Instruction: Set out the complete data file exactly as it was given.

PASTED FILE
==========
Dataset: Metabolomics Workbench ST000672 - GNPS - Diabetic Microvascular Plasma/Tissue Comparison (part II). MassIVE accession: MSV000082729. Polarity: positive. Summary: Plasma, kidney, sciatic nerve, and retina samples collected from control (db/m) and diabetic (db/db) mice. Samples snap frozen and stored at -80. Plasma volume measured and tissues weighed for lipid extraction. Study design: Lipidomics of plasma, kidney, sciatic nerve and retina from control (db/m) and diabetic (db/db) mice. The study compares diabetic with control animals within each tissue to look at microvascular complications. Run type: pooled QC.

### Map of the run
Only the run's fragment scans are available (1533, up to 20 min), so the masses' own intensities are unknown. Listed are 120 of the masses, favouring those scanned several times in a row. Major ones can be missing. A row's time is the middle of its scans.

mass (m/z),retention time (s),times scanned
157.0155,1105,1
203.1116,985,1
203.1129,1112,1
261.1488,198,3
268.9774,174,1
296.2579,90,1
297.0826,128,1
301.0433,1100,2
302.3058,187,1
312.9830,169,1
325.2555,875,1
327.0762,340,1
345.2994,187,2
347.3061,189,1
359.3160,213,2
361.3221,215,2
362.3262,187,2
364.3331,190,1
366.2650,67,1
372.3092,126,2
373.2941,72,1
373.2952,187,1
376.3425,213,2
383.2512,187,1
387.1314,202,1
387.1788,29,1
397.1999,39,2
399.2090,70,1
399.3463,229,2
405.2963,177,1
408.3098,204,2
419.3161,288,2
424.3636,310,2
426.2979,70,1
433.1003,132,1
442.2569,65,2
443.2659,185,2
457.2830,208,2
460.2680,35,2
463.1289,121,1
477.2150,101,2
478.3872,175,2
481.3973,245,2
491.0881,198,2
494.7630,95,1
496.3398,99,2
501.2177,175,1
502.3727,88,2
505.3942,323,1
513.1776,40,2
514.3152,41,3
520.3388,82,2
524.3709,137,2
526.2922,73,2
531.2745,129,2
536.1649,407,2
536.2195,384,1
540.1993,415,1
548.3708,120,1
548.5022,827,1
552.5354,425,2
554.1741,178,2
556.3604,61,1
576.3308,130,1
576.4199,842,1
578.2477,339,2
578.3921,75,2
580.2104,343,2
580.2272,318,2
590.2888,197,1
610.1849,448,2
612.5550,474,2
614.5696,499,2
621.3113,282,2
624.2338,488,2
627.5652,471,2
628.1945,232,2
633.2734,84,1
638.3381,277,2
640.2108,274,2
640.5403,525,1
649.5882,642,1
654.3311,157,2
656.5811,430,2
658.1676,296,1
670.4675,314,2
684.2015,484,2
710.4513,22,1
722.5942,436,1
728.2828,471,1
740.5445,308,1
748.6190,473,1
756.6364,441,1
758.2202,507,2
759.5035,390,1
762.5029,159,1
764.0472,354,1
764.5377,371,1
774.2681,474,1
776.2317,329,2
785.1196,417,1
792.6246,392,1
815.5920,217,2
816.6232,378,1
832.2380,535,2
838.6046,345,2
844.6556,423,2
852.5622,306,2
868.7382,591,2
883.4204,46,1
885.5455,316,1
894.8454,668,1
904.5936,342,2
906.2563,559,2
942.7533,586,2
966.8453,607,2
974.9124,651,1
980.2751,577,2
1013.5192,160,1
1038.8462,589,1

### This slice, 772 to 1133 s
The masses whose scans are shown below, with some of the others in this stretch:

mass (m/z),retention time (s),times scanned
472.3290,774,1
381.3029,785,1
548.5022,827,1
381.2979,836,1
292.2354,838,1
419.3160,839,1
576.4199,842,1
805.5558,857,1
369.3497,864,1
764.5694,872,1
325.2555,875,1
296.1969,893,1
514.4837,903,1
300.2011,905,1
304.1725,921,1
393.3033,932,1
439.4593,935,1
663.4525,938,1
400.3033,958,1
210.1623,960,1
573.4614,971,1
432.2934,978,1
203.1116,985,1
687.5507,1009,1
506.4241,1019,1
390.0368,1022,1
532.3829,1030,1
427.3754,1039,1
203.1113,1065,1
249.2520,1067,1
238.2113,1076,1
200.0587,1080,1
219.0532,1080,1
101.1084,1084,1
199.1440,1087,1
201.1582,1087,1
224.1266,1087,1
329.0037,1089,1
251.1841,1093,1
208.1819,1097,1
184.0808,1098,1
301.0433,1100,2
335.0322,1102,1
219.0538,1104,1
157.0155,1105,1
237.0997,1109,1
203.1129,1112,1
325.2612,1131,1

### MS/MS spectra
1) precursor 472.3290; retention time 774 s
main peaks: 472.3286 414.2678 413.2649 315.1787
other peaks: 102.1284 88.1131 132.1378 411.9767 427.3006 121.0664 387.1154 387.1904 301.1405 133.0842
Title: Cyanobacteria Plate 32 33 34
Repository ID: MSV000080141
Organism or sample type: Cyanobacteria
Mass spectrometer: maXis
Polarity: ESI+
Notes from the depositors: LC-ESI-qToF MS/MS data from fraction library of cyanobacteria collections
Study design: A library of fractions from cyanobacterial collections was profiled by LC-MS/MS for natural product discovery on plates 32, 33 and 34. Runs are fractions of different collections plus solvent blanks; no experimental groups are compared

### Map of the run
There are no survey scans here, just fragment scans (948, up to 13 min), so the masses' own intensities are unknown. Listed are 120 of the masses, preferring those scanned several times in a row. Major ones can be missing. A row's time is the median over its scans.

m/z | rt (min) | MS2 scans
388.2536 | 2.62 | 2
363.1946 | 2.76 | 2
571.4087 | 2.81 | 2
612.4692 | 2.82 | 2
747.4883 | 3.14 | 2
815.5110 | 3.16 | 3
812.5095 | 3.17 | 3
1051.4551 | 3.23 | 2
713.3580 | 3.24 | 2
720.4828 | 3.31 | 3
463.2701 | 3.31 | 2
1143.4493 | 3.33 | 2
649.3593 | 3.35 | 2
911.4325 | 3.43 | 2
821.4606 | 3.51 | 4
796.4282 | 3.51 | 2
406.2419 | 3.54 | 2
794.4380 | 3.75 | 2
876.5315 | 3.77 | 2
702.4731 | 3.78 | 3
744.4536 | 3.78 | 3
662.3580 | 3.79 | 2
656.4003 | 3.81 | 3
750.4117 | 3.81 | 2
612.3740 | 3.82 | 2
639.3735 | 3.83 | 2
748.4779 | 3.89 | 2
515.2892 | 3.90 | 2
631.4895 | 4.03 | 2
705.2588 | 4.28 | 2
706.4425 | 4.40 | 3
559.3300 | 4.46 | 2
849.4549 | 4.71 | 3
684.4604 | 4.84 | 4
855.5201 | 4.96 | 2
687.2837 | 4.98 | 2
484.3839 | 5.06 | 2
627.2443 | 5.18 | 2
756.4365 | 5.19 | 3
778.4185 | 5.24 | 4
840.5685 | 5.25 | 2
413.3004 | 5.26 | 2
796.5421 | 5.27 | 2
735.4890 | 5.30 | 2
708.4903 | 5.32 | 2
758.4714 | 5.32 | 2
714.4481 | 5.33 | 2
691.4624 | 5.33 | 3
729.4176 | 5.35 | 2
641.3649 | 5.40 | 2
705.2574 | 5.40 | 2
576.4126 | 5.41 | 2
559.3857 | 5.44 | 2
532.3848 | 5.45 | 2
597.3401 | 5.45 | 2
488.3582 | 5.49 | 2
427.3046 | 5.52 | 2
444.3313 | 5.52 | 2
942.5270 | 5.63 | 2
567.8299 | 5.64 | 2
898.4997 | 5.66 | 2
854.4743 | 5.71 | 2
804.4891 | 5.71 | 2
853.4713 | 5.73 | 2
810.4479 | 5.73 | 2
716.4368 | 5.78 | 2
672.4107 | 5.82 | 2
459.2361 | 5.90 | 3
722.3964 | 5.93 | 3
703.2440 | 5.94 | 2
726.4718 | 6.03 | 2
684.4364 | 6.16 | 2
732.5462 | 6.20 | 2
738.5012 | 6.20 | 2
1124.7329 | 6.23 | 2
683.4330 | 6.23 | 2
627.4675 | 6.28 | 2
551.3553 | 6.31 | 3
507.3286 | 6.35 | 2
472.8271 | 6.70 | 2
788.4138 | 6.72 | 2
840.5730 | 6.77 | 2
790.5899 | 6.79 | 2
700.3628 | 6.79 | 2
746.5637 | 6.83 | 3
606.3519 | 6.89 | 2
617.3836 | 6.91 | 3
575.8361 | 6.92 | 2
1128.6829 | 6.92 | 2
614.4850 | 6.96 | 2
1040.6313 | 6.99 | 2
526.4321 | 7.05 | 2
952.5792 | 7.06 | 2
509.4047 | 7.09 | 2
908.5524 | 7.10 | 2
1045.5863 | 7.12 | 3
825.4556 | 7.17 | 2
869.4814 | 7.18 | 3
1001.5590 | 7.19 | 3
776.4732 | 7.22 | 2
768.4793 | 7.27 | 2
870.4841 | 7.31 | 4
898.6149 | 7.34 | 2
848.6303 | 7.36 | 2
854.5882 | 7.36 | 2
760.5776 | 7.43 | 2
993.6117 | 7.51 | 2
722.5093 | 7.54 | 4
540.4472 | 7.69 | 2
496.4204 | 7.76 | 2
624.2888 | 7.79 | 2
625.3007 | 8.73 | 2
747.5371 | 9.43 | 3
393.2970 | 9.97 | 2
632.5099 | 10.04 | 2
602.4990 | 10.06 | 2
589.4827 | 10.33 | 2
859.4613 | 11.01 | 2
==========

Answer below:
Dataset: Metabolomics Workbench ST000672 - GNPS - Diabetic Microvascular Plasma/Tissue Comparison (part II). MassIVE accession: MSV000082729. Polarity: positive. Summary: Plasma, kidney, sciatic nerve, and retina samples collected from control (db/m) and diabetic (db/db) mice. Samples snap frozen and stored at -80. Plasma volume measured and tissues weighed for lipid extraction. Study design: Lipidomics of plasma, kidney, sciatic nerve and retina from control (db/m) and diabetic (db/db) mice. The study compares diabetic with control animals within each tissue to look at microvascular complications. Run type: pooled QC.

### Map of the run
Only the run's fragment scans are available (1533, up to 20 min), so the masses' own intensities are unknown. Listed are 120 of the masses, favouring those scanned several times in a row. Major ones can be missing. A row's time is the middle of its scans.

mass (m/z),retention time (s),times scanned
157.0155,1105,1
203.1116,985,1
203.1129,1112,1
261.1488,198,3
268.9774,174,1
296.2579,90,1
297.0826,128,1
301.0433,1100,2
302.3058,187,1
312.9830,169,1
325.2555,875,1
327.0762,340,1
345.2994,187,2
347.3061,189,1
359.3160,213,2
361.3221,215,2
362.3262,187,2
364.3331,190,1
366.2650,67,1
372.3092,126,2
373.2941,72,1
373.2952,187,1
376.3425,213,2
383.2512,187,1
387.1314,202,1
387.1788,29,1
397.1999,39,2
399.2090,70,1
399.3463,229,2
405.2963,177,1
408.3098,204,2
419.3161,288,2
424.3636,310,2
426.2979,70,1
433.1003,132,1
442.2569,65,2
443.2659,185,2
457.2830,208,2
460.2680,35,2
463.1289,121,1
477.2150,101,2
478.3872,175,2
481.3973,245,2
491.0881,198,2
494.7630,95,1
496.3398,99,2
501.2177,175,1
502.3727,88,2
505.3942,323,1
513.1776,40,2
514.3152,41,3
520.3388,82,2
524.3709,137,2
526.2922,73,2
531.2745,129,2
536.1649,407,2
536.2195,384,1
540.1993,415,1
548.3708,120,1
548.5022,827,1
552.5354,425,2
554.1741,178,2
556.3604,61,1
576.3308,130,1
576.4199,842,1
578.2477,339,2
578.3921,75,2
580.2104,343,2
580.2272,318,2
590.2888,197,1
610.1849,448,2
612.5550,474,2
614.5696,499,2
621.3113,282,2
624.2338,488,2
627.5652,471,2
628.1945,232,2
633.2734,84,1
638.3381,277,2
640.2108,274,2
640.5403,525,1
649.5882,642,1
654.3311,157,2
656.5811,430,2
658.1676,296,1
670.4675,314,2
684.2015,484,2
710.4513,22,1
722.5942,436,1
728.2828,471,1
740.5445,308,1
748.6190,473,1
756.6364,441,1
758.2202,507,2
759.5035,390,1
762.5029,159,1
764.0472,354,1
764.5377,371,1
774.2681,474,1
776.2317,329,2
785.1196,417,1
792.6246,392,1
815.5920,217,2
816.6232,378,1
832.2380,535,2
838.6046,345,2
844.6556,423,2
852.5622,306,2
868.7382,591,2
883.4204,46,1
885.5455,316,1
894.8454,668,1
904.5936,342,2
906.2563,559,2
942.7533,586,2
966.8453,607,2
974.9124,651,1
980.2751,577,2
1013.5192,160,1
1038.8462,589,1

### This slice, 772 to 1133 s
The masses whose scans are shown below, with some of the others in this stretch:

mass (m/z),retention time (s),times scanned
472.3290,774,1
381.3029,785,1
548.5022,827,1
381.2979,836,1
292.2354,838,1
419.3160,839,1
576.4199,842,1
805.5558,857,1
369.3497,864,1
764.5694,872,1
325.2555,875,1
296.1969,893,1
514.4837,903,1
300.2011,905,1
304.1725,921,1
393.3033,932,1
439.4593,935,1
663.4525,938,1
400.3033,958,1
210.1623,960,1
573.4614,971,1
432.2934,978,1
203.1116,985,1
687.5507,1009,1
506.4241,1019,1
390.0368,1022,1
532.3829,1030,1
427.3754,1039,1
203.1113,1065,1
249.2520,1067,1
238.2113,1076,1
200.0587,1080,1
219.0532,1080,1
101.1084,1084,1
199.1440,1087,1
201.1582,1087,1
224.1266,1087,1
329.0037,1089,1
251.1841,1093,1
208.1819,1097,1
184.0808,1098,1
301.0433,1100,2
335.0322,1102,1
219.0538,1104,1
157.0155,1105,1
237.0997,1109,1
203.1129,1112,1
325.2612,1131,1

### MS/MS spectra
1) precursor 472.3290; retention time 774 s
main peaks: 472.3286 414.2678 413.2649 315.1787
other peaks: 102.1284 88.1131 132.1378 411.9767 427.3006 121.0664 387.1154 387.1904 301.1405 133.0842
Title: Cyanobacteria Plate 32 33 34
Repository ID: MSV000080141
Organism or sample type: Cyanobacteria
Mass spectrometer: maXis
Polarity: ESI+
Notes from the depositors: LC-ESI-qToF MS/MS data from fraction library of cyanobacteria collections
Study design: A library of fractions from cyanobacterial collections was profiled by LC-MS/MS for natural product discovery on plates 32, 33 and 34. Runs are fractions of different collections plus solvent blanks; no experimental groups are compared

### Map of the run
There are no survey scans here, just fragment scans (948, up to 13 min), so the masses' own intensities are unknown. Listed are 120 of the masses, preferring those scanned several times in a row. Major ones can be missing. A row's time is the median over its scans.

m/z | rt (min) | MS2 scans
388.2536 | 2.62 | 2
363.1946 | 2.76 | 2
571.4087 | 2.81 | 2
612.4692 | 2.82 | 2
747.4883 | 3.14 | 2
815.5110 | 3.16 | 3
812.5095 | 3.17 | 3
1051.4551 | 3.23 | 2
713.3580 | 3.24 | 2
720.4828 | 3.31 | 3
463.2701 | 3.31 | 2
1143.4493 | 3.33 | 2
649.3593 | 3.35 | 2
911.4325 | 3.43 | 2
821.4606 | 3.51 | 4
796.4282 | 3.51 | 2
406.2419 | 3.54 | 2
794.4380 | 3.75 | 2
876.5315 | 3.77 | 2
702.4731 | 3.78 | 3
744.4536 | 3.78 | 3
662.3580 | 3.79 | 2
656.4003 | 3.81 | 3
750.4117 | 3.81 | 2
612.3740 | 3.82 | 2
639.3735 | 3.83 | 2
748.4779 | 3.89 | 2
515.2892 | 3.90 | 2
631.4895 | 4.03 | 2
705.2588 | 4.28 | 2
706.4425 | 4.40 | 3
559.3300 | 4.46 | 2
849.4549 | 4.71 | 3
684.4604 | 4.84 | 4
855.5201 | 4.96 | 2
687.2837 | 4.98 | 2
484.3839 | 5.06 | 2
627.2443 | 5.18 | 2
756.4365 | 5.19 | 3
778.4185 | 5.24 | 4
840.5685 | 5.25 | 2
413.3004 | 5.26 | 2
796.5421 | 5.27 | 2
735.4890 | 5.30 | 2
708.4903 | 5.32 | 2
758.4714 | 5.32 | 2
714.4481 | 5.33 | 2
691.4624 | 5.33 | 3
729.4176 | 5.35 | 2
641.3649 | 5.40 | 2
705.2574 | 5.40 | 2
576.4126 | 5.41 | 2
559.3857 | 5.44 | 2
532.3848 | 5.45 | 2
597.3401 | 5.45 | 2
488.3582 | 5.49 | 2
427.3046 | 5.52 | 2
444.3313 | 5.52 | 2
942.5270 | 5.63 | 2
567.8299 | 5.64 | 2
898.4997 | 5.66 | 2
854.4743 | 5.71 | 2
804.4891 | 5.71 | 2
853.4713 | 5.73 | 2
810.4479 | 5.73 | 2
716.4368 | 5.78 | 2
672.4107 | 5.82 | 2
459.2361 | 5.90 | 3
722.3964 | 5.93 | 3
703.2440 | 5.94 | 2
726.4718 | 6.03 | 2
684.4364 | 6.16 | 2
732.5462 | 6.20 | 2
738.5012 | 6.20 | 2
1124.7329 | 6.23 | 2
683.4330 | 6.23 | 2
627.4675 | 6.28 | 2
551.3553 | 6.31 | 3
507.3286 | 6.35 | 2
472.8271 | 6.70 | 2
788.4138 | 6.72 | 2
840.5730 | 6.77 | 2
790.5899 | 6.79 | 2
700.3628 | 6.79 | 2
746.5637 | 6.83 | 3
606.3519 | 6.89 | 2
617.3836 | 6.91 | 3
575.8361 | 6.92 | 2
1128.6829 | 6.92 | 2
614.4850 | 6.96 | 2
1040.6313 | 6.99 | 2
526.4321 | 7.05 | 2
952.5792 | 7.06 | 2
509.4047 | 7.09 | 2
908.5524 | 7.10 | 2
1045.5863 | 7.12 | 3
825.4556 | 7.17 | 2
869.4814 | 7.18 | 3
1001.5590 | 7.19 | 3
776.4732 | 7.22 | 2
768.4793 | 7.27 | 2
870.4841 | 7.31 | 4
898.6149 | 7.34 | 2
848.6303 | 7.36 | 2
854.5882 | 7.36 | 2
760.5776 | 7.43 | 2
993.6117 | 7.51 | 2
722.5093 | 7.54 | 4
540.4472 | 7.69 | 2
496.4204 | 7.76 | 2
624.2888 | 7.79 | 2
625.3007 | 8.73 | 2
747.5371 | 9.43 | 3
393.2970 | 9.97 | 2
632.5099 | 10.04 | 2
602.4990 | 10.06 | 2
589.4827 | 10.33 | 2
859.4613 | 11.01 | 2